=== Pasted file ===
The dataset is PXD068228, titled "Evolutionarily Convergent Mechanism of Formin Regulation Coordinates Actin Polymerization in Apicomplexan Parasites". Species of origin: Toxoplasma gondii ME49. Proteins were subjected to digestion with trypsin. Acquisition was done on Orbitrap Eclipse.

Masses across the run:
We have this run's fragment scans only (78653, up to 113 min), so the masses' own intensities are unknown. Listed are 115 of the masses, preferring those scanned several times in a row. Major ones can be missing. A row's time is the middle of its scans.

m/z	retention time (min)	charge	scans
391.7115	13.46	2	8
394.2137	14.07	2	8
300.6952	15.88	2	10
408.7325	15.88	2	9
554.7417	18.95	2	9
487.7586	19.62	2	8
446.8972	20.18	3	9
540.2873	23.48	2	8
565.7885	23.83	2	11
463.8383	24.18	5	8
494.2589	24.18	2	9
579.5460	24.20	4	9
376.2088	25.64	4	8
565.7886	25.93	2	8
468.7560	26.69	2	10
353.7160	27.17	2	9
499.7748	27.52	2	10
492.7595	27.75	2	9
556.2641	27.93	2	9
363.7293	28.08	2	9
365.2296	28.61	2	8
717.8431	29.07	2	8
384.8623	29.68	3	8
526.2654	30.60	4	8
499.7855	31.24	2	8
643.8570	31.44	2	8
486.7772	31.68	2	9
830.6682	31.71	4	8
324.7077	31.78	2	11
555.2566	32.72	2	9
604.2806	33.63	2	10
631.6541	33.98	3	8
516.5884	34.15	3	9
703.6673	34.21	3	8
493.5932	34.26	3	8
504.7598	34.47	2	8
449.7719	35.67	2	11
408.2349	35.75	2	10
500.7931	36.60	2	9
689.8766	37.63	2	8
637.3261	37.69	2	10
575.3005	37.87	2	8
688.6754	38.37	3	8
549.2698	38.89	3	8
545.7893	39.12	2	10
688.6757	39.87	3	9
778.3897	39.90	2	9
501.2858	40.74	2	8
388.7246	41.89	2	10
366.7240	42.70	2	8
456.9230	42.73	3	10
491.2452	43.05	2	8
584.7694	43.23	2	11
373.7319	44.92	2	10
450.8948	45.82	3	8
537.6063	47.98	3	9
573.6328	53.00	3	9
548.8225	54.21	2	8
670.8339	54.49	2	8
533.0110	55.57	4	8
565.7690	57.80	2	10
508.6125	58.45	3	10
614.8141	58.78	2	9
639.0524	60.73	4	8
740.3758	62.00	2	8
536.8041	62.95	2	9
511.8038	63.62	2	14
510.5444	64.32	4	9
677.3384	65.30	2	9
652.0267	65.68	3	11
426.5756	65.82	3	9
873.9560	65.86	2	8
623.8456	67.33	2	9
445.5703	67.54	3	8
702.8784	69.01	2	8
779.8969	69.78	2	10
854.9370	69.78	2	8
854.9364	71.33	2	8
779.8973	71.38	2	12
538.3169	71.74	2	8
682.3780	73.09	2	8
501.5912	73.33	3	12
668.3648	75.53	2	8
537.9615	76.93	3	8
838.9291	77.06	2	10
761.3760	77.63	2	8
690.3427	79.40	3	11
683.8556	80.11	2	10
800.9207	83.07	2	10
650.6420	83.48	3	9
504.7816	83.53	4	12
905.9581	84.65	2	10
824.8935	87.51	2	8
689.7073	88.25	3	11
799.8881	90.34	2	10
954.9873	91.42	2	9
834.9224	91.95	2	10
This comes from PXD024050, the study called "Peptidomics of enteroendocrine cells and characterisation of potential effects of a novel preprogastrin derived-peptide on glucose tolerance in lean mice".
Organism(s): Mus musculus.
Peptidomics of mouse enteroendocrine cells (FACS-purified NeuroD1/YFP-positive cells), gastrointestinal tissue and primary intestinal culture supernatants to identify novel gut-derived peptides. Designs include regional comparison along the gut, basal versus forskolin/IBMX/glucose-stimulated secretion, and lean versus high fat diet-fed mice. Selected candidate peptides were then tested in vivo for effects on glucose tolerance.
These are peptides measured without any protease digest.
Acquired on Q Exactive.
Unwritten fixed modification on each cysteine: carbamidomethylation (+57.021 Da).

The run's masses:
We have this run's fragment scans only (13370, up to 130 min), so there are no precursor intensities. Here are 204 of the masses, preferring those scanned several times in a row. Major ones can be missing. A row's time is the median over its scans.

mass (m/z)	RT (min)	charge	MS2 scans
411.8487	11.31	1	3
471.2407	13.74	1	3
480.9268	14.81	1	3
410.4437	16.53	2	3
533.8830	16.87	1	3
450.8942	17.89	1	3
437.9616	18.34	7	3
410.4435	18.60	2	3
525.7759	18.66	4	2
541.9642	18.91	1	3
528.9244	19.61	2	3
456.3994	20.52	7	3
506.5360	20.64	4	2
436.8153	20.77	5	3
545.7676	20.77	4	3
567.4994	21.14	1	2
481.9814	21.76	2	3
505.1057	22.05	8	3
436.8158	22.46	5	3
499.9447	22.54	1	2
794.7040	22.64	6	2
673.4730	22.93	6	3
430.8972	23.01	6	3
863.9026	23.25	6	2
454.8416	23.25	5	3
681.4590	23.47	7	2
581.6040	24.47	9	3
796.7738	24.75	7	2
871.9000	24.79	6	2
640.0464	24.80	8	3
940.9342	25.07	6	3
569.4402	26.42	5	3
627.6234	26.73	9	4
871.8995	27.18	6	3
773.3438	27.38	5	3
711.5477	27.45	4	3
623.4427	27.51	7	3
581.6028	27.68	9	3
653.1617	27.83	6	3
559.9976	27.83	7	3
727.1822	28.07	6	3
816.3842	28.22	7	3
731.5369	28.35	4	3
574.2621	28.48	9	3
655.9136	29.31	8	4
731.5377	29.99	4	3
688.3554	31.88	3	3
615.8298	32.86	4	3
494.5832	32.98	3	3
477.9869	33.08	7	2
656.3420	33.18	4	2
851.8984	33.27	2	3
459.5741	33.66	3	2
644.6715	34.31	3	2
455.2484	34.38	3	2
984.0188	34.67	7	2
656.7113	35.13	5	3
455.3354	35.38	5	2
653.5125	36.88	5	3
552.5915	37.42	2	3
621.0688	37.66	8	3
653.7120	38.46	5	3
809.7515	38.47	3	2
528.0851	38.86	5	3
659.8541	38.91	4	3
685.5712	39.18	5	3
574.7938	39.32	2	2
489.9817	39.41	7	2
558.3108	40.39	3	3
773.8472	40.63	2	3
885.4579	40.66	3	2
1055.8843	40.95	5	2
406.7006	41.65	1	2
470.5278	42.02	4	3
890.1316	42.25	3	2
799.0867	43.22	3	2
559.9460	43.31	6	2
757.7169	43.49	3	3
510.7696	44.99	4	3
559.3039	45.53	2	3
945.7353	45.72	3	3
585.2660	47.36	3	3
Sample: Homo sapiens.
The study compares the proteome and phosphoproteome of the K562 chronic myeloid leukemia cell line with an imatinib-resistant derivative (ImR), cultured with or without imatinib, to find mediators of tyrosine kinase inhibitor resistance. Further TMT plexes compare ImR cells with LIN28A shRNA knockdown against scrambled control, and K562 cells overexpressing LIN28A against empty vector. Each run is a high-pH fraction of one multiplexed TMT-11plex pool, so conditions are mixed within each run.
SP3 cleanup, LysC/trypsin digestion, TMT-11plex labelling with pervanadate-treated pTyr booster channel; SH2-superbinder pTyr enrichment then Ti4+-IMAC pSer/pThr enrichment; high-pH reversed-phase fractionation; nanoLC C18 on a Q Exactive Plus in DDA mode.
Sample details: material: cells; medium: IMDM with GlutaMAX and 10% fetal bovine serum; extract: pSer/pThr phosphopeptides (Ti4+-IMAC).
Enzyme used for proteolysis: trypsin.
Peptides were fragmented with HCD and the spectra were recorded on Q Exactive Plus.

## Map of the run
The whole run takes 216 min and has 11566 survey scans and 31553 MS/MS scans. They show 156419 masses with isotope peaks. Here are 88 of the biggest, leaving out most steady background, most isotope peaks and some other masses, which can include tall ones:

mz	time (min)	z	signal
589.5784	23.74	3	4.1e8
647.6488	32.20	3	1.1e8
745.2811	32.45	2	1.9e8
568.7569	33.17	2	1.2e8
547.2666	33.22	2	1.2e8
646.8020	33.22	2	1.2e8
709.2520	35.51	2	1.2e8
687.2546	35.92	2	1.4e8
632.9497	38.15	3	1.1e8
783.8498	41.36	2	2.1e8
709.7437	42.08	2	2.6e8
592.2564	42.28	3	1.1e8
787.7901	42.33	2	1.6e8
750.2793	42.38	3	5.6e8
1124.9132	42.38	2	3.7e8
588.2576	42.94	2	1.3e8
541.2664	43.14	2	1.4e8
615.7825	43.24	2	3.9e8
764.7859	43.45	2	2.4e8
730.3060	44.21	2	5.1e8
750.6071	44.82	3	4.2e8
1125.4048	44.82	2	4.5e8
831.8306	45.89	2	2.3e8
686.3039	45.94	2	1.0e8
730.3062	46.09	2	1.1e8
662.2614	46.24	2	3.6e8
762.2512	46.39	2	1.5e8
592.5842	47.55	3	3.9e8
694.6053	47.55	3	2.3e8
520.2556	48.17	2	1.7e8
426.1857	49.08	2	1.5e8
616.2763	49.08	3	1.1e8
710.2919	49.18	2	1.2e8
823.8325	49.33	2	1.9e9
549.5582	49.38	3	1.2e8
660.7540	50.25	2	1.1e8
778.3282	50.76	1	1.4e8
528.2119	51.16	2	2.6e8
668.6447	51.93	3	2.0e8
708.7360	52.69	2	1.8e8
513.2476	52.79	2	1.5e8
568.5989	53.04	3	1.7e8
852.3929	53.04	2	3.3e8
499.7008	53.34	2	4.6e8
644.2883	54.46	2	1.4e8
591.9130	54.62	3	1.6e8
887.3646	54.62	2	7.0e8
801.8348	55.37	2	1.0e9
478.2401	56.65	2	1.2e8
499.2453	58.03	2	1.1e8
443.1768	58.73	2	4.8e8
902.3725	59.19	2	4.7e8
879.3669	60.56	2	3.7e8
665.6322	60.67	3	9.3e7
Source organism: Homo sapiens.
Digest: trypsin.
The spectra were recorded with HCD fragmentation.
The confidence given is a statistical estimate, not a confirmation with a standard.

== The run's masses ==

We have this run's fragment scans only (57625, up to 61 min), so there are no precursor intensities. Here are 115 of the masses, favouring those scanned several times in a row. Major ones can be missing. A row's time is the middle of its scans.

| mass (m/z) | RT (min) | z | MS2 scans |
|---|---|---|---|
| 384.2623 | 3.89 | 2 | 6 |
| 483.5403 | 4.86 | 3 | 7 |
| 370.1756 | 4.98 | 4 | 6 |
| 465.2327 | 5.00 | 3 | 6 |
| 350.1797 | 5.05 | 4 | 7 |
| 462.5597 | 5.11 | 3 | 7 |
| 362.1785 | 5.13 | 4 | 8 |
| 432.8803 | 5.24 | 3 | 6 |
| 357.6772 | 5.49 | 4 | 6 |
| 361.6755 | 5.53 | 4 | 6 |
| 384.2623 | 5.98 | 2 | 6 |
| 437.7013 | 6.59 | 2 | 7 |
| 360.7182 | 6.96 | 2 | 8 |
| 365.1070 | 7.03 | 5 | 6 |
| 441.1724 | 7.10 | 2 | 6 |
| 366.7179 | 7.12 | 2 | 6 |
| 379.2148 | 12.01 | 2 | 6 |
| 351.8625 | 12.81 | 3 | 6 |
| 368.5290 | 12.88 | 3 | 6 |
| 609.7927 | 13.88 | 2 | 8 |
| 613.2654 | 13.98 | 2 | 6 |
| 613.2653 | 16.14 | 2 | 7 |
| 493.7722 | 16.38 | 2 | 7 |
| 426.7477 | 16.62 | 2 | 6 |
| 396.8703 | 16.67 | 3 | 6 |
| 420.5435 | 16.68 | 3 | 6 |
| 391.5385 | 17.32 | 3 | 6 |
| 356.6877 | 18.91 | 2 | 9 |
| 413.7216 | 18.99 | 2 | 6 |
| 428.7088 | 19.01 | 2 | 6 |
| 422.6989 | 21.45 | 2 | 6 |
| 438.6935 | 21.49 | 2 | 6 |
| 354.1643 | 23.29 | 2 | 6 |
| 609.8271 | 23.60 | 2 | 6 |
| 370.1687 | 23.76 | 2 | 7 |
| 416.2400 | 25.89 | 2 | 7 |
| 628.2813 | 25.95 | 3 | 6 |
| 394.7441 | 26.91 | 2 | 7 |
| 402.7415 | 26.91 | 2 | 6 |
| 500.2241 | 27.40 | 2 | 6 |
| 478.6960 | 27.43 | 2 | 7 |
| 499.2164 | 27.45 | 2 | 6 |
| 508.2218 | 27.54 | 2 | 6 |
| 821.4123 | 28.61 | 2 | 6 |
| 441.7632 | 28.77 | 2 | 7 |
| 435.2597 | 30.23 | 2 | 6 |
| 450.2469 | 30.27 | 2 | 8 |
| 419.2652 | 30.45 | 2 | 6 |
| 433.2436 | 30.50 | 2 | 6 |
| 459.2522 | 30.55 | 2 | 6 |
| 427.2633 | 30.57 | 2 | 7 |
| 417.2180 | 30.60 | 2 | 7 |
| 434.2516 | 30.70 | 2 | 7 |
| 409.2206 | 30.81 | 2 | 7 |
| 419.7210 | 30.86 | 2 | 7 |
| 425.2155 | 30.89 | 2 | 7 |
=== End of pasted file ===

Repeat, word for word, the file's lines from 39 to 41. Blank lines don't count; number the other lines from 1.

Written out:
493.5932	34.26	3	8
504.7598	34.47	2	8
449.7719	35.67	2	11